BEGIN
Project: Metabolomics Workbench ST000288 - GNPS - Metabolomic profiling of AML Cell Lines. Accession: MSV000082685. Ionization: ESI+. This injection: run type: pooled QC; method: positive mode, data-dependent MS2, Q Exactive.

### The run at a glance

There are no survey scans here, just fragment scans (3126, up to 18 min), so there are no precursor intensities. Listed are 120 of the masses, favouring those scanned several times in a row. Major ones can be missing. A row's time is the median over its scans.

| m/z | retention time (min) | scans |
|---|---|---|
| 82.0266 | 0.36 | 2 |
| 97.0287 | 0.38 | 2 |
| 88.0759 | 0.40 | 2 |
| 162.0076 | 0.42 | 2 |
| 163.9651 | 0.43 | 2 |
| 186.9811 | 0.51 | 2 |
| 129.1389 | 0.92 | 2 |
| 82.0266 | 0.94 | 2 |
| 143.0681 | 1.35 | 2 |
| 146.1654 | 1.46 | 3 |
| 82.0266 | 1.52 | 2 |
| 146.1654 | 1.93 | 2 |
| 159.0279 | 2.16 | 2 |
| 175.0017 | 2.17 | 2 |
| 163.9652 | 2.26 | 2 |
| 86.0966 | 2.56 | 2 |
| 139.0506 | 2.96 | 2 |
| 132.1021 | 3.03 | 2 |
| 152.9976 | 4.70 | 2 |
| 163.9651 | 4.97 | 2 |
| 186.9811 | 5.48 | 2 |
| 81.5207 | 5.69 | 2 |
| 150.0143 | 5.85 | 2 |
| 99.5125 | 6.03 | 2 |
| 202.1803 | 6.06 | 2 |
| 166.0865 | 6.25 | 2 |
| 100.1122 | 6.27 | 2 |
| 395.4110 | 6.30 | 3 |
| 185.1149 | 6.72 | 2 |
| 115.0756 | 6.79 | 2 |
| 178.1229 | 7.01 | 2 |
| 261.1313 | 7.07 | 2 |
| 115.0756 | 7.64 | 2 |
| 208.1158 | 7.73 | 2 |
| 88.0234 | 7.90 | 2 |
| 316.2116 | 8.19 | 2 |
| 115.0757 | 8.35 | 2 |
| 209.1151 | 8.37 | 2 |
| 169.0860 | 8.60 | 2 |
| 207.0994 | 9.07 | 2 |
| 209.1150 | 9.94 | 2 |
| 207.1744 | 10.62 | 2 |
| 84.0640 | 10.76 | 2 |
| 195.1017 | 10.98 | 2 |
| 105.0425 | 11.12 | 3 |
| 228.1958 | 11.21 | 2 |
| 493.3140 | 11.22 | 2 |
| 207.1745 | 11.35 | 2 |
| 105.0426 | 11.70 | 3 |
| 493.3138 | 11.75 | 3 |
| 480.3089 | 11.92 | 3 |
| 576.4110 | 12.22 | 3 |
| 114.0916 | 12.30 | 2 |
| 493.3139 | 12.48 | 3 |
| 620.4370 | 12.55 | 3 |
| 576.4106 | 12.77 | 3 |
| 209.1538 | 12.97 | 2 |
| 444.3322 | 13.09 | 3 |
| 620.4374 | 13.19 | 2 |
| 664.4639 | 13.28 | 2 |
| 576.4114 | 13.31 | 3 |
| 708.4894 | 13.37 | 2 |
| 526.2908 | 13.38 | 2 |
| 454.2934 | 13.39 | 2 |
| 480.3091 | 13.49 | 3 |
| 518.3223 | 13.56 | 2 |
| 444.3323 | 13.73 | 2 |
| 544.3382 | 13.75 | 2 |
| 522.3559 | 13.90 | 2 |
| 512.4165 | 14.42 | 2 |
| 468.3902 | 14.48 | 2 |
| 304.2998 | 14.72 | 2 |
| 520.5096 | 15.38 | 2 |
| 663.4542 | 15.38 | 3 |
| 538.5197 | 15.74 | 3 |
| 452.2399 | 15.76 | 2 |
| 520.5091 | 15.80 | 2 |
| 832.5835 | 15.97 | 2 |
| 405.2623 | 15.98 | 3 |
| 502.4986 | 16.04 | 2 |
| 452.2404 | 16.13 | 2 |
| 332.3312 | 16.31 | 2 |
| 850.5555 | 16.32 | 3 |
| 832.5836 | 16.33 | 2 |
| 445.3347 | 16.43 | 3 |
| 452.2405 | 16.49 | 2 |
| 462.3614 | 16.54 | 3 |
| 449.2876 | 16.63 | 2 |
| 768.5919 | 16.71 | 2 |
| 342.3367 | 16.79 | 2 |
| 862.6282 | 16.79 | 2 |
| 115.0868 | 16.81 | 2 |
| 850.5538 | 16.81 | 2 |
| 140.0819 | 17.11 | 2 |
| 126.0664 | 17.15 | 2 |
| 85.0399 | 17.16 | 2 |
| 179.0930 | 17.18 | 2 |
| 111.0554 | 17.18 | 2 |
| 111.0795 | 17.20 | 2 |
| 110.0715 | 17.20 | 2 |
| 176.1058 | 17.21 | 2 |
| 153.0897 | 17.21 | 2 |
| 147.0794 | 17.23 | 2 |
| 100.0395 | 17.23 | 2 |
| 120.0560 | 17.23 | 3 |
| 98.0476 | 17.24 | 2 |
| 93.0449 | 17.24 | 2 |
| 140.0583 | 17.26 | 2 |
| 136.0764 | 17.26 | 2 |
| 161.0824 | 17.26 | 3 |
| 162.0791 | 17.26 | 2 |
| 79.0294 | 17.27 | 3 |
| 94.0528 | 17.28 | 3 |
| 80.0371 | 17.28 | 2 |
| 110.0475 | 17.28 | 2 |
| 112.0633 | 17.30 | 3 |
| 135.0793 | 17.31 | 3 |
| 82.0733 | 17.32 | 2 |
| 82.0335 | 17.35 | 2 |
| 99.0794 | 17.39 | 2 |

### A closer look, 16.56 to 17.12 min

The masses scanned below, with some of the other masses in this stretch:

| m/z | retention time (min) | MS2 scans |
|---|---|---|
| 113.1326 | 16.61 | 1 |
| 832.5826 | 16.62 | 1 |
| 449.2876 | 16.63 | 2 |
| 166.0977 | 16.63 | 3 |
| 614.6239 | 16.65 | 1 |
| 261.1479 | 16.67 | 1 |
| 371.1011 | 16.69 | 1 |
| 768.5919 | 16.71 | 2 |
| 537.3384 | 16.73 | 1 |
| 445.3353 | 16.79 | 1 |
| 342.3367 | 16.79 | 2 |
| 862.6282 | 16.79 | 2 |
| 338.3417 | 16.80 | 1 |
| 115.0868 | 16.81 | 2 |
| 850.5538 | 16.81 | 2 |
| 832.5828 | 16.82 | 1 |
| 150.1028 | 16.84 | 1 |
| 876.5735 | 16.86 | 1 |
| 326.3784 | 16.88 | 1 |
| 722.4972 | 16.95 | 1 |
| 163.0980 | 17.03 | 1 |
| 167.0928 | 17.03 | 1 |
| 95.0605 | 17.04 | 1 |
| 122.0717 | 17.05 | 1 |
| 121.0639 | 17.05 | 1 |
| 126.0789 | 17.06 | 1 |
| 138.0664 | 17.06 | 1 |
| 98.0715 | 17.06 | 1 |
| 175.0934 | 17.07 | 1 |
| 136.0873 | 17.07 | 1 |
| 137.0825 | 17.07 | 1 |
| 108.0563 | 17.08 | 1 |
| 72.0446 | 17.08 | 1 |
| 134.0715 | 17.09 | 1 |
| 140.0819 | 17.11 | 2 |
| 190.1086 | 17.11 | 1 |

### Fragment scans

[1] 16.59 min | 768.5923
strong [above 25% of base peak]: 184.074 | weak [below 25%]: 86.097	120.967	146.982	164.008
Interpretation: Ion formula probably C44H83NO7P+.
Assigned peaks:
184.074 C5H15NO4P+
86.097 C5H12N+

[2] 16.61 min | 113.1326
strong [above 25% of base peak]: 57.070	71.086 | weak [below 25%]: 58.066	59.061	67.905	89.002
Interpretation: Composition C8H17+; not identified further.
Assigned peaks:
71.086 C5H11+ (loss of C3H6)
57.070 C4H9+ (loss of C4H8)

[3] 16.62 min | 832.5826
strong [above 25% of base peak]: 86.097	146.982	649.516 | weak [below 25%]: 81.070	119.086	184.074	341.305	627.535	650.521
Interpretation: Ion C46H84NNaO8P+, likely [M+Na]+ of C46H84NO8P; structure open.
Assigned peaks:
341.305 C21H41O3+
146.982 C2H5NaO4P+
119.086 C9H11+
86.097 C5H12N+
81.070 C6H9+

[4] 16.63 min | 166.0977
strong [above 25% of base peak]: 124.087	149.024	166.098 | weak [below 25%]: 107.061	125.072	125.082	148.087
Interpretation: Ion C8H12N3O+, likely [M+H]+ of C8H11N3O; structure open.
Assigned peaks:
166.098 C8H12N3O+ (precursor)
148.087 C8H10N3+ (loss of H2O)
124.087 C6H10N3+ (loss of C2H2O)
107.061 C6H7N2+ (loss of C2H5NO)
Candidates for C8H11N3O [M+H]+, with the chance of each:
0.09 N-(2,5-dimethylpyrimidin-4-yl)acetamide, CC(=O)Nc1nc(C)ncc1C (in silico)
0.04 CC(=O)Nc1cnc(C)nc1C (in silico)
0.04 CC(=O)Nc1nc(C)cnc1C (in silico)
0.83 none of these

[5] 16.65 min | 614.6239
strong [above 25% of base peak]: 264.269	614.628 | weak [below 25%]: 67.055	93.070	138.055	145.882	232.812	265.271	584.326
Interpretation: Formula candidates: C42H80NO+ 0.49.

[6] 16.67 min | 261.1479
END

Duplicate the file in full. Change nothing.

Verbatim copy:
Project: Metabolomics Workbench ST000288 - GNPS - Metabolomic profiling of AML Cell Lines. Accession: MSV000082685. Ionization: ESI+. This injection: run type: pooled QC; method: positive mode, data-dependent MS2, Q Exactive.

### The run at a glance

There are no survey scans here, just fragment scans (3126, up to 18 min), so there are no precursor intensities. Listed are 120 of the masses, favouring those scanned several times in a row. Major ones can be missing. A row's time is the median over its scans.

| m/z | retention time (min) | scans |
|---|---|---|
| 82.0266 | 0.36 | 2 |
| 97.0287 | 0.38 | 2 |
| 88.0759 | 0.40 | 2 |
| 162.0076 | 0.42 | 2 |
| 163.9651 | 0.43 | 2 |
| 186.9811 | 0.51 | 2 |
| 129.1389 | 0.92 | 2 |
| 82.0266 | 0.94 | 2 |
| 143.0681 | 1.35 | 2 |
| 146.1654 | 1.46 | 3 |
| 82.0266 | 1.52 | 2 |
| 146.1654 | 1.93 | 2 |
| 159.0279 | 2.16 | 2 |
| 175.0017 | 2.17 | 2 |
| 163.9652 | 2.26 | 2 |
| 86.0966 | 2.56 | 2 |
| 139.0506 | 2.96 | 2 |
| 132.1021 | 3.03 | 2 |
| 152.9976 | 4.70 | 2 |
| 163.9651 | 4.97 | 2 |
| 186.9811 | 5.48 | 2 |
| 81.5207 | 5.69 | 2 |
| 150.0143 | 5.85 | 2 |
| 99.5125 | 6.03 | 2 |
| 202.1803 | 6.06 | 2 |
| 166.0865 | 6.25 | 2 |
| 100.1122 | 6.27 | 2 |
| 395.4110 | 6.30 | 3 |
| 185.1149 | 6.72 | 2 |
| 115.0756 | 6.79 | 2 |
| 178.1229 | 7.01 | 2 |
| 261.1313 | 7.07 | 2 |
| 115.0756 | 7.64 | 2 |
| 208.1158 | 7.73 | 2 |
| 88.0234 | 7.90 | 2 |
| 316.2116 | 8.19 | 2 |
| 115.0757 | 8.35 | 2 |
| 209.1151 | 8.37 | 2 |
| 169.0860 | 8.60 | 2 |
| 207.0994 | 9.07 | 2 |
| 209.1150 | 9.94 | 2 |
| 207.1744 | 10.62 | 2 |
| 84.0640 | 10.76 | 2 |
| 195.1017 | 10.98 | 2 |
| 105.0425 | 11.12 | 3 |
| 228.1958 | 11.21 | 2 |
| 493.3140 | 11.22 | 2 |
| 207.1745 | 11.35 | 2 |
| 105.0426 | 11.70 | 3 |
| 493.3138 | 11.75 | 3 |
| 480.3089 | 11.92 | 3 |
| 576.4110 | 12.22 | 3 |
| 114.0916 | 12.30 | 2 |
| 493.3139 | 12.48 | 3 |
| 620.4370 | 12.55 | 3 |
| 576.4106 | 12.77 | 3 |
| 209.1538 | 12.97 | 2 |
| 444.3322 | 13.09 | 3 |
| 620.4374 | 13.19 | 2 |
| 664.4639 | 13.28 | 2 |
| 576.4114 | 13.31 | 3 |
| 708.4894 | 13.37 | 2 |
| 526.2908 | 13.38 | 2 |
| 454.2934 | 13.39 | 2 |
| 480.3091 | 13.49 | 3 |
| 518.3223 | 13.56 | 2 |
| 444.3323 | 13.73 | 2 |
| 544.3382 | 13.75 | 2 |
| 522.3559 | 13.90 | 2 |
| 512.4165 | 14.42 | 2 |
| 468.3902 | 14.48 | 2 |
| 304.2998 | 14.72 | 2 |
| 520.5096 | 15.38 | 2 |
| 663.4542 | 15.38 | 3 |
| 538.5197 | 15.74 | 3 |
| 452.2399 | 15.76 | 2 |
| 520.5091 | 15.80 | 2 |
| 832.5835 | 15.97 | 2 |
| 405.2623 | 15.98 | 3 |
| 502.4986 | 16.04 | 2 |
| 452.2404 | 16.13 | 2 |
| 332.3312 | 16.31 | 2 |
| 850.5555 | 16.32 | 3 |
| 832.5836 | 16.33 | 2 |
| 445.3347 | 16.43 | 3 |
| 452.2405 | 16.49 | 2 |
| 462.3614 | 16.54 | 3 |
| 449.2876 | 16.63 | 2 |
| 768.5919 | 16.71 | 2 |
| 342.3367 | 16.79 | 2 |
| 862.6282 | 16.79 | 2 |
| 115.0868 | 16.81 | 2 |
| 850.5538 | 16.81 | 2 |
| 140.0819 | 17.11 | 2 |
| 126.0664 | 17.15 | 2 |
| 85.0399 | 17.16 | 2 |
| 179.0930 | 17.18 | 2 |
| 111.0554 | 17.18 | 2 |
| 111.0795 | 17.20 | 2 |
| 110.0715 | 17.20 | 2 |
| 176.1058 | 17.21 | 2 |
| 153.0897 | 17.21 | 2 |
| 147.0794 | 17.23 | 2 |
| 100.0395 | 17.23 | 2 |
| 120.0560 | 17.23 | 3 |
| 98.0476 | 17.24 | 2 |
| 93.0449 | 17.24 | 2 |
| 140.0583 | 17.26 | 2 |
| 136.0764 | 17.26 | 2 |
| 161.0824 | 17.26 | 3 |
| 162.0791 | 17.26 | 2 |
| 79.0294 | 17.27 | 3 |
| 94.0528 | 17.28 | 3 |
| 80.0371 | 17.28 | 2 |
| 110.0475 | 17.28 | 2 |
| 112.0633 | 17.30 | 3 |
| 135.0793 | 17.31 | 3 |
| 82.0733 | 17.32 | 2 |
| 82.0335 | 17.35 | 2 |
| 99.0794 | 17.39 | 2 |

### A closer look, 16.56 to 17.12 min

The masses scanned below, with some of the other masses in this stretch:

| m/z | retention time (min) | MS2 scans |
|---|---|---|
| 113.1326 | 16.61 | 1 |
| 832.5826 | 16.62 | 1 |
| 449.2876 | 16.63 | 2 |
| 166.0977 | 16.63 | 3 |
| 614.6239 | 16.65 | 1 |
| 261.1479 | 16.67 | 1 |
| 371.1011 | 16.69 | 1 |
| 768.5919 | 16.71 | 2 |
| 537.3384 | 16.73 | 1 |
| 445.3353 | 16.79 | 1 |
| 342.3367 | 16.79 | 2 |
| 862.6282 | 16.79 | 2 |
| 338.3417 | 16.80 | 1 |
| 115.0868 | 16.81 | 2 |
| 850.5538 | 16.81 | 2 |
| 832.5828 | 16.82 | 1 |
| 150.1028 | 16.84 | 1 |
| 876.5735 | 16.86 | 1 |
| 326.3784 | 16.88 | 1 |
| 722.4972 | 16.95 | 1 |
| 163.0980 | 17.03 | 1 |
| 167.0928 | 17.03 | 1 |
| 95.0605 | 17.04 | 1 |
| 122.0717 | 17.05 | 1 |
| 121.0639 | 17.05 | 1 |
| 126.0789 | 17.06 | 1 |
| 138.0664 | 17.06 | 1 |
| 98.0715 | 17.06 | 1 |
| 175.0934 | 17.07 | 1 |
| 136.0873 | 17.07 | 1 |
| 137.0825 | 17.07 | 1 |
| 108.0563 | 17.08 | 1 |
| 72.0446 | 17.08 | 1 |
| 134.0715 | 17.09 | 1 |
| 140.0819 | 17.11 | 2 |
| 190.1086 | 17.11 | 1 |

### Fragment scans

[1] 16.59 min | 768.5923
strong [above 25% of base peak]: 184.074 | weak [below 25%]: 86.097	120.967	146.982	164.008
Interpretation: Ion formula probably C44H83NO7P+.
Assigned peaks:
184.074 C5H15NO4P+
86.097 C5H12N+

[2] 16.61 min | 113.1326
strong [above 25% of base peak]: 57.070	71.086 | weak [below 25%]: 58.066	59.061	67.905	89.002
Interpretation: Composition C8H17+; not identified further.
Assigned peaks:
71.086 C5H11+ (loss of C3H6)
57.070 C4H9+ (loss of C4H8)

[3] 16.62 min | 832.5826
strong [above 25% of base peak]: 86.097	146.982	649.516 | weak [below 25%]: 81.070	119.086	184.074	341.305	627.535	650.521
Interpretation: Ion C46H84NNaO8P+, likely [M+Na]+ of C46H84NO8P; structure open.
Assigned peaks:
341.305 C21H41O3+
146.982 C2H5NaO4P+
119.086 C9H11+
86.097 C5H12N+
81.070 C6H9+

[4] 16.63 min | 166.0977
strong [above 25% of base peak]: 124.087	149.024	166.098 | weak [below 25%]: 107.061	125.072	125.082	148.087
Interpretation: Ion C8H12N3O+, likely [M+H]+ of C8H11N3O; structure open.
Assigned peaks:
166.098 C8H12N3O+ (precursor)
148.087 C8H10N3+ (loss of H2O)
124.087 C6H10N3+ (loss of C2H2O)
107.061 C6H7N2+ (loss of C2H5NO)
Candidates for C8H11N3O [M+H]+, with the chance of each:
0.09 N-(2,5-dimethylpyrimidin-4-yl)acetamide, CC(=O)Nc1nc(C)ncc1C (in silico)
0.04 CC(=O)Nc1cnc(C)nc1C (in silico)
0.04 CC(=O)Nc1nc(C)cnc1C (in silico)
0.83 none of these

[5] 16.65 min | 614.6239
strong [above 25% of base peak]: 264.269	614.628 | weak [below 25%]: 67.055	93.070	138.055	145.882	232.812	265.271	584.326
Interpretation: Formula candidates: C42H80NO+ 0.49.

[6] 16.67 min | 261.1479